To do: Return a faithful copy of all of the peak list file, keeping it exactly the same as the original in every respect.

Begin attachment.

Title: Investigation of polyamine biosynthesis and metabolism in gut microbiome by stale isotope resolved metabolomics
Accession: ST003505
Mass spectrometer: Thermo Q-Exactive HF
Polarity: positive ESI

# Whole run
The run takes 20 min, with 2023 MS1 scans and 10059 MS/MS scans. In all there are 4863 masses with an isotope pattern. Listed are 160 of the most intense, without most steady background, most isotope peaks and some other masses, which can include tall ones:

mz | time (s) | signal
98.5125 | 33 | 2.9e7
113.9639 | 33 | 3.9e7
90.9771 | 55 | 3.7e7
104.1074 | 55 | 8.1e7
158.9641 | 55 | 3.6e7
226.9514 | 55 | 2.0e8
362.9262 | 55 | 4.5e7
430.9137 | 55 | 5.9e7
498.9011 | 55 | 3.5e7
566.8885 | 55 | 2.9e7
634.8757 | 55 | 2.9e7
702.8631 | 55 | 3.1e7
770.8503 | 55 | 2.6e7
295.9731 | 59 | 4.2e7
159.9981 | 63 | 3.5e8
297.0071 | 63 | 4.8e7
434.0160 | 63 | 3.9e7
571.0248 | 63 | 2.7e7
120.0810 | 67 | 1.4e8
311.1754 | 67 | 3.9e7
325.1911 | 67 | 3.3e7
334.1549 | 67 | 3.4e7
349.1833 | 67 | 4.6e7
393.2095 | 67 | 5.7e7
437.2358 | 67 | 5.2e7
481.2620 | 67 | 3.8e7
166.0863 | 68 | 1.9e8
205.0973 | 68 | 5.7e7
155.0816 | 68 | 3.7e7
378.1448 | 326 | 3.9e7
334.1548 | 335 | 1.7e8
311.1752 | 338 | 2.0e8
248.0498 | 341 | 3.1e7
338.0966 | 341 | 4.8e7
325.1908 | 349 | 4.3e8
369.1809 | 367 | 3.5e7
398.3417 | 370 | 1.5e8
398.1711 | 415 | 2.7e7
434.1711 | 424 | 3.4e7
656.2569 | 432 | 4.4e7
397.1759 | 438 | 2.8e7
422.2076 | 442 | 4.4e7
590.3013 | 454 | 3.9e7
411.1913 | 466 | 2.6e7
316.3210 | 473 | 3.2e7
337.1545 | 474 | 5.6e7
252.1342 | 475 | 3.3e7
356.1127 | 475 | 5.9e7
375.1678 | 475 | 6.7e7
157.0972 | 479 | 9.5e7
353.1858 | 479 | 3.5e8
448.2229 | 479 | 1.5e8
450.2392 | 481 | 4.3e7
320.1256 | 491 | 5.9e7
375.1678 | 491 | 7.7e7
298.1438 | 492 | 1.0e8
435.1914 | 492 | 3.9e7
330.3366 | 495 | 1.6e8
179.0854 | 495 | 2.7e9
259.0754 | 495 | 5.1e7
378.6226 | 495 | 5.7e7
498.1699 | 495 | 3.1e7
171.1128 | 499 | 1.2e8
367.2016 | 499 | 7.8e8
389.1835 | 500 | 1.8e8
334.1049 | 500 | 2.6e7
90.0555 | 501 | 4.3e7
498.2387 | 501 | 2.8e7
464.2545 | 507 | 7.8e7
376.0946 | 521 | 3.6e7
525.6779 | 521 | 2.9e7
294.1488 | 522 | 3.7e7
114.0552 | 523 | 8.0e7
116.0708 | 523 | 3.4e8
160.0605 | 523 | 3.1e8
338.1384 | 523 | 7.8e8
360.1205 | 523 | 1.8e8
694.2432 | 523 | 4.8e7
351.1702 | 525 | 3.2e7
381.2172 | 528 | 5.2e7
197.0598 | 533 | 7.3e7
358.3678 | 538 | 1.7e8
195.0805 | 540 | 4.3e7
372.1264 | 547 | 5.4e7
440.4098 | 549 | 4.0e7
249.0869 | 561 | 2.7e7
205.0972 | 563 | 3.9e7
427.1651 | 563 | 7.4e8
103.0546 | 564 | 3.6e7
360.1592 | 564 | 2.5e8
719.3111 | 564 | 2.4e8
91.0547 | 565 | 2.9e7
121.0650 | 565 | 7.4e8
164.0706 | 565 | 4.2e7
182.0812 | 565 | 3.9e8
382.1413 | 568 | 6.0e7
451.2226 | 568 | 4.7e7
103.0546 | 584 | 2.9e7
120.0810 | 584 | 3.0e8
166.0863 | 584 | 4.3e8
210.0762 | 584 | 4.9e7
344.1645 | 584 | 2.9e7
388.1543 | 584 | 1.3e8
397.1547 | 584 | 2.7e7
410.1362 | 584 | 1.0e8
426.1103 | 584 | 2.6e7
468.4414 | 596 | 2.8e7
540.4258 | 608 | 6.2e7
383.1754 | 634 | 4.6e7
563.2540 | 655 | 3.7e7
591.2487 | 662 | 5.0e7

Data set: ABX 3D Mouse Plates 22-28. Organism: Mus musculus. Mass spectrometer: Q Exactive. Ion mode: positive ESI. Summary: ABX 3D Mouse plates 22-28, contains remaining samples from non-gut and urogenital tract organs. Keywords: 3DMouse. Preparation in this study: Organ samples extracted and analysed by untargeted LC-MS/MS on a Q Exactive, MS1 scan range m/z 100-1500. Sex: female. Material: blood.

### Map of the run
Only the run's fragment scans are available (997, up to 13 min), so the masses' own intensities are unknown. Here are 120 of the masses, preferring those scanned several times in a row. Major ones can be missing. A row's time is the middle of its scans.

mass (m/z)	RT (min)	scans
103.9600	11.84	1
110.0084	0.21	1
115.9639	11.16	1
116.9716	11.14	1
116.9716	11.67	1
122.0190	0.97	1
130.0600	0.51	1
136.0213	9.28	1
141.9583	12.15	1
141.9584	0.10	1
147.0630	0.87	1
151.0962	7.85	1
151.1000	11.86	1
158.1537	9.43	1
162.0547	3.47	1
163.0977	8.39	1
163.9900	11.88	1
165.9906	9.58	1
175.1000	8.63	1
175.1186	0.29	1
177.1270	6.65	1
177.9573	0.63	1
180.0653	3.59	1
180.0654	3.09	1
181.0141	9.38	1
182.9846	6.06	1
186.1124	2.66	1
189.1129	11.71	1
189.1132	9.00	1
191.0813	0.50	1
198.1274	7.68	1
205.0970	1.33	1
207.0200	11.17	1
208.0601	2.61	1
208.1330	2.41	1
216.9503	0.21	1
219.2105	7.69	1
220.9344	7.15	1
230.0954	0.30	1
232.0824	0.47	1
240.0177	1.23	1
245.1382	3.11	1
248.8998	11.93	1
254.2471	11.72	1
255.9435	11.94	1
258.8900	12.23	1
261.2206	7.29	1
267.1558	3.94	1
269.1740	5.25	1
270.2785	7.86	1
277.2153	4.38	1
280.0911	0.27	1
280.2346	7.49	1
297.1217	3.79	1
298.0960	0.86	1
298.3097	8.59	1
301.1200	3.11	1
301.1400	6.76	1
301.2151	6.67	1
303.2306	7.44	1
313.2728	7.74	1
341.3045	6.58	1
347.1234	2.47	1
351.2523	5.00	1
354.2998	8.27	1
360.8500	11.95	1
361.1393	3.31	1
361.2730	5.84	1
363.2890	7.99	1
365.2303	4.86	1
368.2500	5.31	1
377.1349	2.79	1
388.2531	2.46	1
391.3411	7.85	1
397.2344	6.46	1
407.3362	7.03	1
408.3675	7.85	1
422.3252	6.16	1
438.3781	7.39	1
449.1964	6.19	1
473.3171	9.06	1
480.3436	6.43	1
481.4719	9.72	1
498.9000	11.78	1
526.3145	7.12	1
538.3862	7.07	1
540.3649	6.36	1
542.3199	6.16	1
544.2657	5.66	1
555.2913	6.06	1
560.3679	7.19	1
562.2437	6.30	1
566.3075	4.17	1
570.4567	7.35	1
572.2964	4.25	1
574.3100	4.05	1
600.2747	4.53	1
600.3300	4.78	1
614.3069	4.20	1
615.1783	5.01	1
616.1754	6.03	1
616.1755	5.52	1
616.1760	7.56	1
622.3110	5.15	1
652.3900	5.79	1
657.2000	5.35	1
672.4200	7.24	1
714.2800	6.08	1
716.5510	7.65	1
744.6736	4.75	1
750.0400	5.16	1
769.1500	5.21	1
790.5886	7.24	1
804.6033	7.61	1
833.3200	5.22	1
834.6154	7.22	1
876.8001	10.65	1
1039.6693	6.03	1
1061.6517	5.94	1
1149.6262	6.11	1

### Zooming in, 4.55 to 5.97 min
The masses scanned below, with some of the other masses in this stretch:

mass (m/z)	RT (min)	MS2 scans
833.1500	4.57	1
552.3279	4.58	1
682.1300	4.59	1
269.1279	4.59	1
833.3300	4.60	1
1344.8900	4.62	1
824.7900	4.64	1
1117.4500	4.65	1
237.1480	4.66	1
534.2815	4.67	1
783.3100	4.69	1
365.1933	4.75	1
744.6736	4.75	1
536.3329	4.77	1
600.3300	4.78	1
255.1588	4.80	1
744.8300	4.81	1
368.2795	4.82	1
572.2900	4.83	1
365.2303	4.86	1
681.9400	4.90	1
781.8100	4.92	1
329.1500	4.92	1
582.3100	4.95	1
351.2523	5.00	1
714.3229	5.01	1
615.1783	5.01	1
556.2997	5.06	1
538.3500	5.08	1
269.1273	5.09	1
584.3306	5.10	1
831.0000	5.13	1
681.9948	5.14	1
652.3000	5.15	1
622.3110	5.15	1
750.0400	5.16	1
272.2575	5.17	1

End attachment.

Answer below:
Title: Investigation of polyamine biosynthesis and metabolism in gut microbiome by stale isotope resolved metabolomics
Accession: ST003505
Mass spectrometer: Thermo Q-Exactive HF
Polarity: positive ESI

# Whole run
The run takes 20 min, with 2023 MS1 scans and 10059 MS/MS scans. In all there are 4863 masses with an isotope pattern. Listed are 160 of the most intense, without most steady background, most isotope peaks and some other masses, which can include tall ones:

mz | time (s) | signal
98.5125 | 33 | 2.9e7
113.9639 | 33 | 3.9e7
90.9771 | 55 | 3.7e7
104.1074 | 55 | 8.1e7
158.9641 | 55 | 3.6e7
226.9514 | 55 | 2.0e8
362.9262 | 55 | 4.5e7
430.9137 | 55 | 5.9e7
498.9011 | 55 | 3.5e7
566.8885 | 55 | 2.9e7
634.8757 | 55 | 2.9e7
702.8631 | 55 | 3.1e7
770.8503 | 55 | 2.6e7
295.9731 | 59 | 4.2e7
159.9981 | 63 | 3.5e8
297.0071 | 63 | 4.8e7
434.0160 | 63 | 3.9e7
571.0248 | 63 | 2.7e7
120.0810 | 67 | 1.4e8
311.1754 | 67 | 3.9e7
325.1911 | 67 | 3.3e7
334.1549 | 67 | 3.4e7
349.1833 | 67 | 4.6e7
393.2095 | 67 | 5.7e7
437.2358 | 67 | 5.2e7
481.2620 | 67 | 3.8e7
166.0863 | 68 | 1.9e8
205.0973 | 68 | 5.7e7
155.0816 | 68 | 3.7e7
378.1448 | 326 | 3.9e7
334.1548 | 335 | 1.7e8
311.1752 | 338 | 2.0e8
248.0498 | 341 | 3.1e7
338.0966 | 341 | 4.8e7
325.1908 | 349 | 4.3e8
369.1809 | 367 | 3.5e7
398.3417 | 370 | 1.5e8
398.1711 | 415 | 2.7e7
434.1711 | 424 | 3.4e7
656.2569 | 432 | 4.4e7
397.1759 | 438 | 2.8e7
422.2076 | 442 | 4.4e7
590.3013 | 454 | 3.9e7
411.1913 | 466 | 2.6e7
316.3210 | 473 | 3.2e7
337.1545 | 474 | 5.6e7
252.1342 | 475 | 3.3e7
356.1127 | 475 | 5.9e7
375.1678 | 475 | 6.7e7
157.0972 | 479 | 9.5e7
353.1858 | 479 | 3.5e8
448.2229 | 479 | 1.5e8
450.2392 | 481 | 4.3e7
320.1256 | 491 | 5.9e7
375.1678 | 491 | 7.7e7
298.1438 | 492 | 1.0e8
435.1914 | 492 | 3.9e7
330.3366 | 495 | 1.6e8
179.0854 | 495 | 2.7e9
259.0754 | 495 | 5.1e7
378.6226 | 495 | 5.7e7
498.1699 | 495 | 3.1e7
171.1128 | 499 | 1.2e8
367.2016 | 499 | 7.8e8
389.1835 | 500 | 1.8e8
334.1049 | 500 | 2.6e7
90.0555 | 501 | 4.3e7
498.2387 | 501 | 2.8e7
464.2545 | 507 | 7.8e7
376.0946 | 521 | 3.6e7
525.6779 | 521 | 2.9e7
294.1488 | 522 | 3.7e7
114.0552 | 523 | 8.0e7
116.0708 | 523 | 3.4e8
160.0605 | 523 | 3.1e8
338.1384 | 523 | 7.8e8
360.1205 | 523 | 1.8e8
694.2432 | 523 | 4.8e7
351.1702 | 525 | 3.2e7
381.2172 | 528 | 5.2e7
197.0598 | 533 | 7.3e7
358.3678 | 538 | 1.7e8
195.0805 | 540 | 4.3e7
372.1264 | 547 | 5.4e7
440.4098 | 549 | 4.0e7
249.0869 | 561 | 2.7e7
205.0972 | 563 | 3.9e7
427.1651 | 563 | 7.4e8
103.0546 | 564 | 3.6e7
360.1592 | 564 | 2.5e8
719.3111 | 564 | 2.4e8
91.0547 | 565 | 2.9e7
121.0650 | 565 | 7.4e8
164.0706 | 565 | 4.2e7
182.0812 | 565 | 3.9e8
382.1413 | 568 | 6.0e7
451.2226 | 568 | 4.7e7
103.0546 | 584 | 2.9e7
120.0810 | 584 | 3.0e8
166.0863 | 584 | 4.3e8
210.0762 | 584 | 4.9e7
344.1645 | 584 | 2.9e7
388.1543 | 584 | 1.3e8
397.1547 | 584 | 2.7e7
410.1362 | 584 | 1.0e8
426.1103 | 584 | 2.6e7
468.4414 | 596 | 2.8e7
540.4258 | 608 | 6.2e7
383.1754 | 634 | 4.6e7
563.2540 | 655 | 3.7e7
591.2487 | 662 | 5.0e7

Data set: ABX 3D Mouse Plates 22-28. Organism: Mus musculus. Mass spectrometer: Q Exactive. Ion mode: positive ESI. Summary: ABX 3D Mouse plates 22-28, contains remaining samples from non-gut and urogenital tract organs. Keywords: 3DMouse. Preparation in this study: Organ samples extracted and analysed by untargeted LC-MS/MS on a Q Exactive, MS1 scan range m/z 100-1500. Sex: female. Material: blood.

### Map of the run
Only the run's fragment scans are available (997, up to 13 min), so the masses' own intensities are unknown. Here are 120 of the masses, preferring those scanned several times in a row. Major ones can be missing. A row's time is the middle of its scans.

mass (m/z)	RT (min)	scans
103.9600	11.84	1
110.0084	0.21	1
115.9639	11.16	1
116.9716	11.14	1
116.9716	11.67	1
122.0190	0.97	1
130.0600	0.51	1
136.0213	9.28	1
141.9583	12.15	1
141.9584	0.10	1
147.0630	0.87	1
151.0962	7.85	1
151.1000	11.86	1
158.1537	9.43	1
162.0547	3.47	1
163.0977	8.39	1
163.9900	11.88	1
165.9906	9.58	1
175.1000	8.63	1
175.1186	0.29	1
177.1270	6.65	1
177.9573	0.63	1
180.0653	3.59	1
180.0654	3.09	1
181.0141	9.38	1
182.9846	6.06	1
186.1124	2.66	1
189.1129	11.71	1
189.1132	9.00	1
191.0813	0.50	1
198.1274	7.68	1
205.0970	1.33	1
207.0200	11.17	1
208.0601	2.61	1
208.1330	2.41	1
216.9503	0.21	1
219.2105	7.69	1
220.9344	7.15	1
230.0954	0.30	1
232.0824	0.47	1
240.0177	1.23	1
245.1382	3.11	1
248.8998	11.93	1
254.2471	11.72	1
255.9435	11.94	1
258.8900	12.23	1
261.2206	7.29	1
267.1558	3.94	1
269.1740	5.25	1
270.2785	7.86	1
277.2153	4.38	1
280.0911	0.27	1
280.2346	7.49	1
297.1217	3.79	1
298.0960	0.86	1
298.3097	8.59	1
301.1200	3.11	1
301.1400	6.76	1
301.2151	6.67	1
303.2306	7.44	1
313.2728	7.74	1
341.3045	6.58	1
347.1234	2.47	1
351.2523	5.00	1
354.2998	8.27	1
360.8500	11.95	1
361.1393	3.31	1
361.2730	5.84	1
363.2890	7.99	1
365.2303	4.86	1
368.2500	5.31	1
377.1349	2.79	1
388.2531	2.46	1
391.3411	7.85	1
397.2344	6.46	1
407.3362	7.03	1
408.3675	7.85	1
422.3252	6.16	1
438.3781	7.39	1
449.1964	6.19	1
473.3171	9.06	1
480.3436	6.43	1
481.4719	9.72	1
498.9000	11.78	1
526.3145	7.12	1
538.3862	7.07	1
540.3649	6.36	1
542.3199	6.16	1
544.2657	5.66	1
555.2913	6.06	1
560.3679	7.19	1
562.2437	6.30	1
566.3075	4.17	1
570.4567	7.35	1
572.2964	4.25	1
574.3100	4.05	1
600.2747	4.53	1
600.3300	4.78	1
614.3069	4.20	1
615.1783	5.01	1
616.1754	6.03	1
616.1755	5.52	1
616.1760	7.56	1
622.3110	5.15	1
652.3900	5.79	1
657.2000	5.35	1
672.4200	7.24	1
714.2800	6.08	1
716.5510	7.65	1
744.6736	4.75	1
750.0400	5.16	1
769.1500	5.21	1
790.5886	7.24	1
804.6033	7.61	1
833.3200	5.22	1
834.6154	7.22	1
876.8001	10.65	1
1039.6693	6.03	1
1061.6517	5.94	1
1149.6262	6.11	1

### Zooming in, 4.55 to 5.97 min
The masses scanned below, with some of the other masses in this stretch:

mass (m/z)	RT (min)	MS2 scans
833.1500	4.57	1
552.3279	4.58	1
682.1300	4.59	1
269.1279	4.59	1
833.3300	4.60	1
1344.8900	4.62	1
824.7900	4.64	1
1117.4500	4.65	1
237.1480	4.66	1
534.2815	4.67	1
783.3100	4.69	1
365.1933	4.75	1
744.6736	4.75	1
536.3329	4.77	1
600.3300	4.78	1
255.1588	4.80	1
744.8300	4.81	1
368.2795	4.82	1
572.2900	4.83	1
365.2303	4.86	1
681.9400	4.90	1
781.8100	4.92	1
329.1500	4.92	1
582.3100	4.95	1
351.2523	5.00	1
714.3229	5.01	1
615.1783	5.01	1
556.2997	5.06	1
538.3500	5.08	1
269.1273	5.09	1
584.3306	5.10	1
831.0000	5.13	1
681.9948	5.14	1
652.3000	5.15	1
622.3110	5.15	1
750.0400	5.16	1
272.2575	5.17	1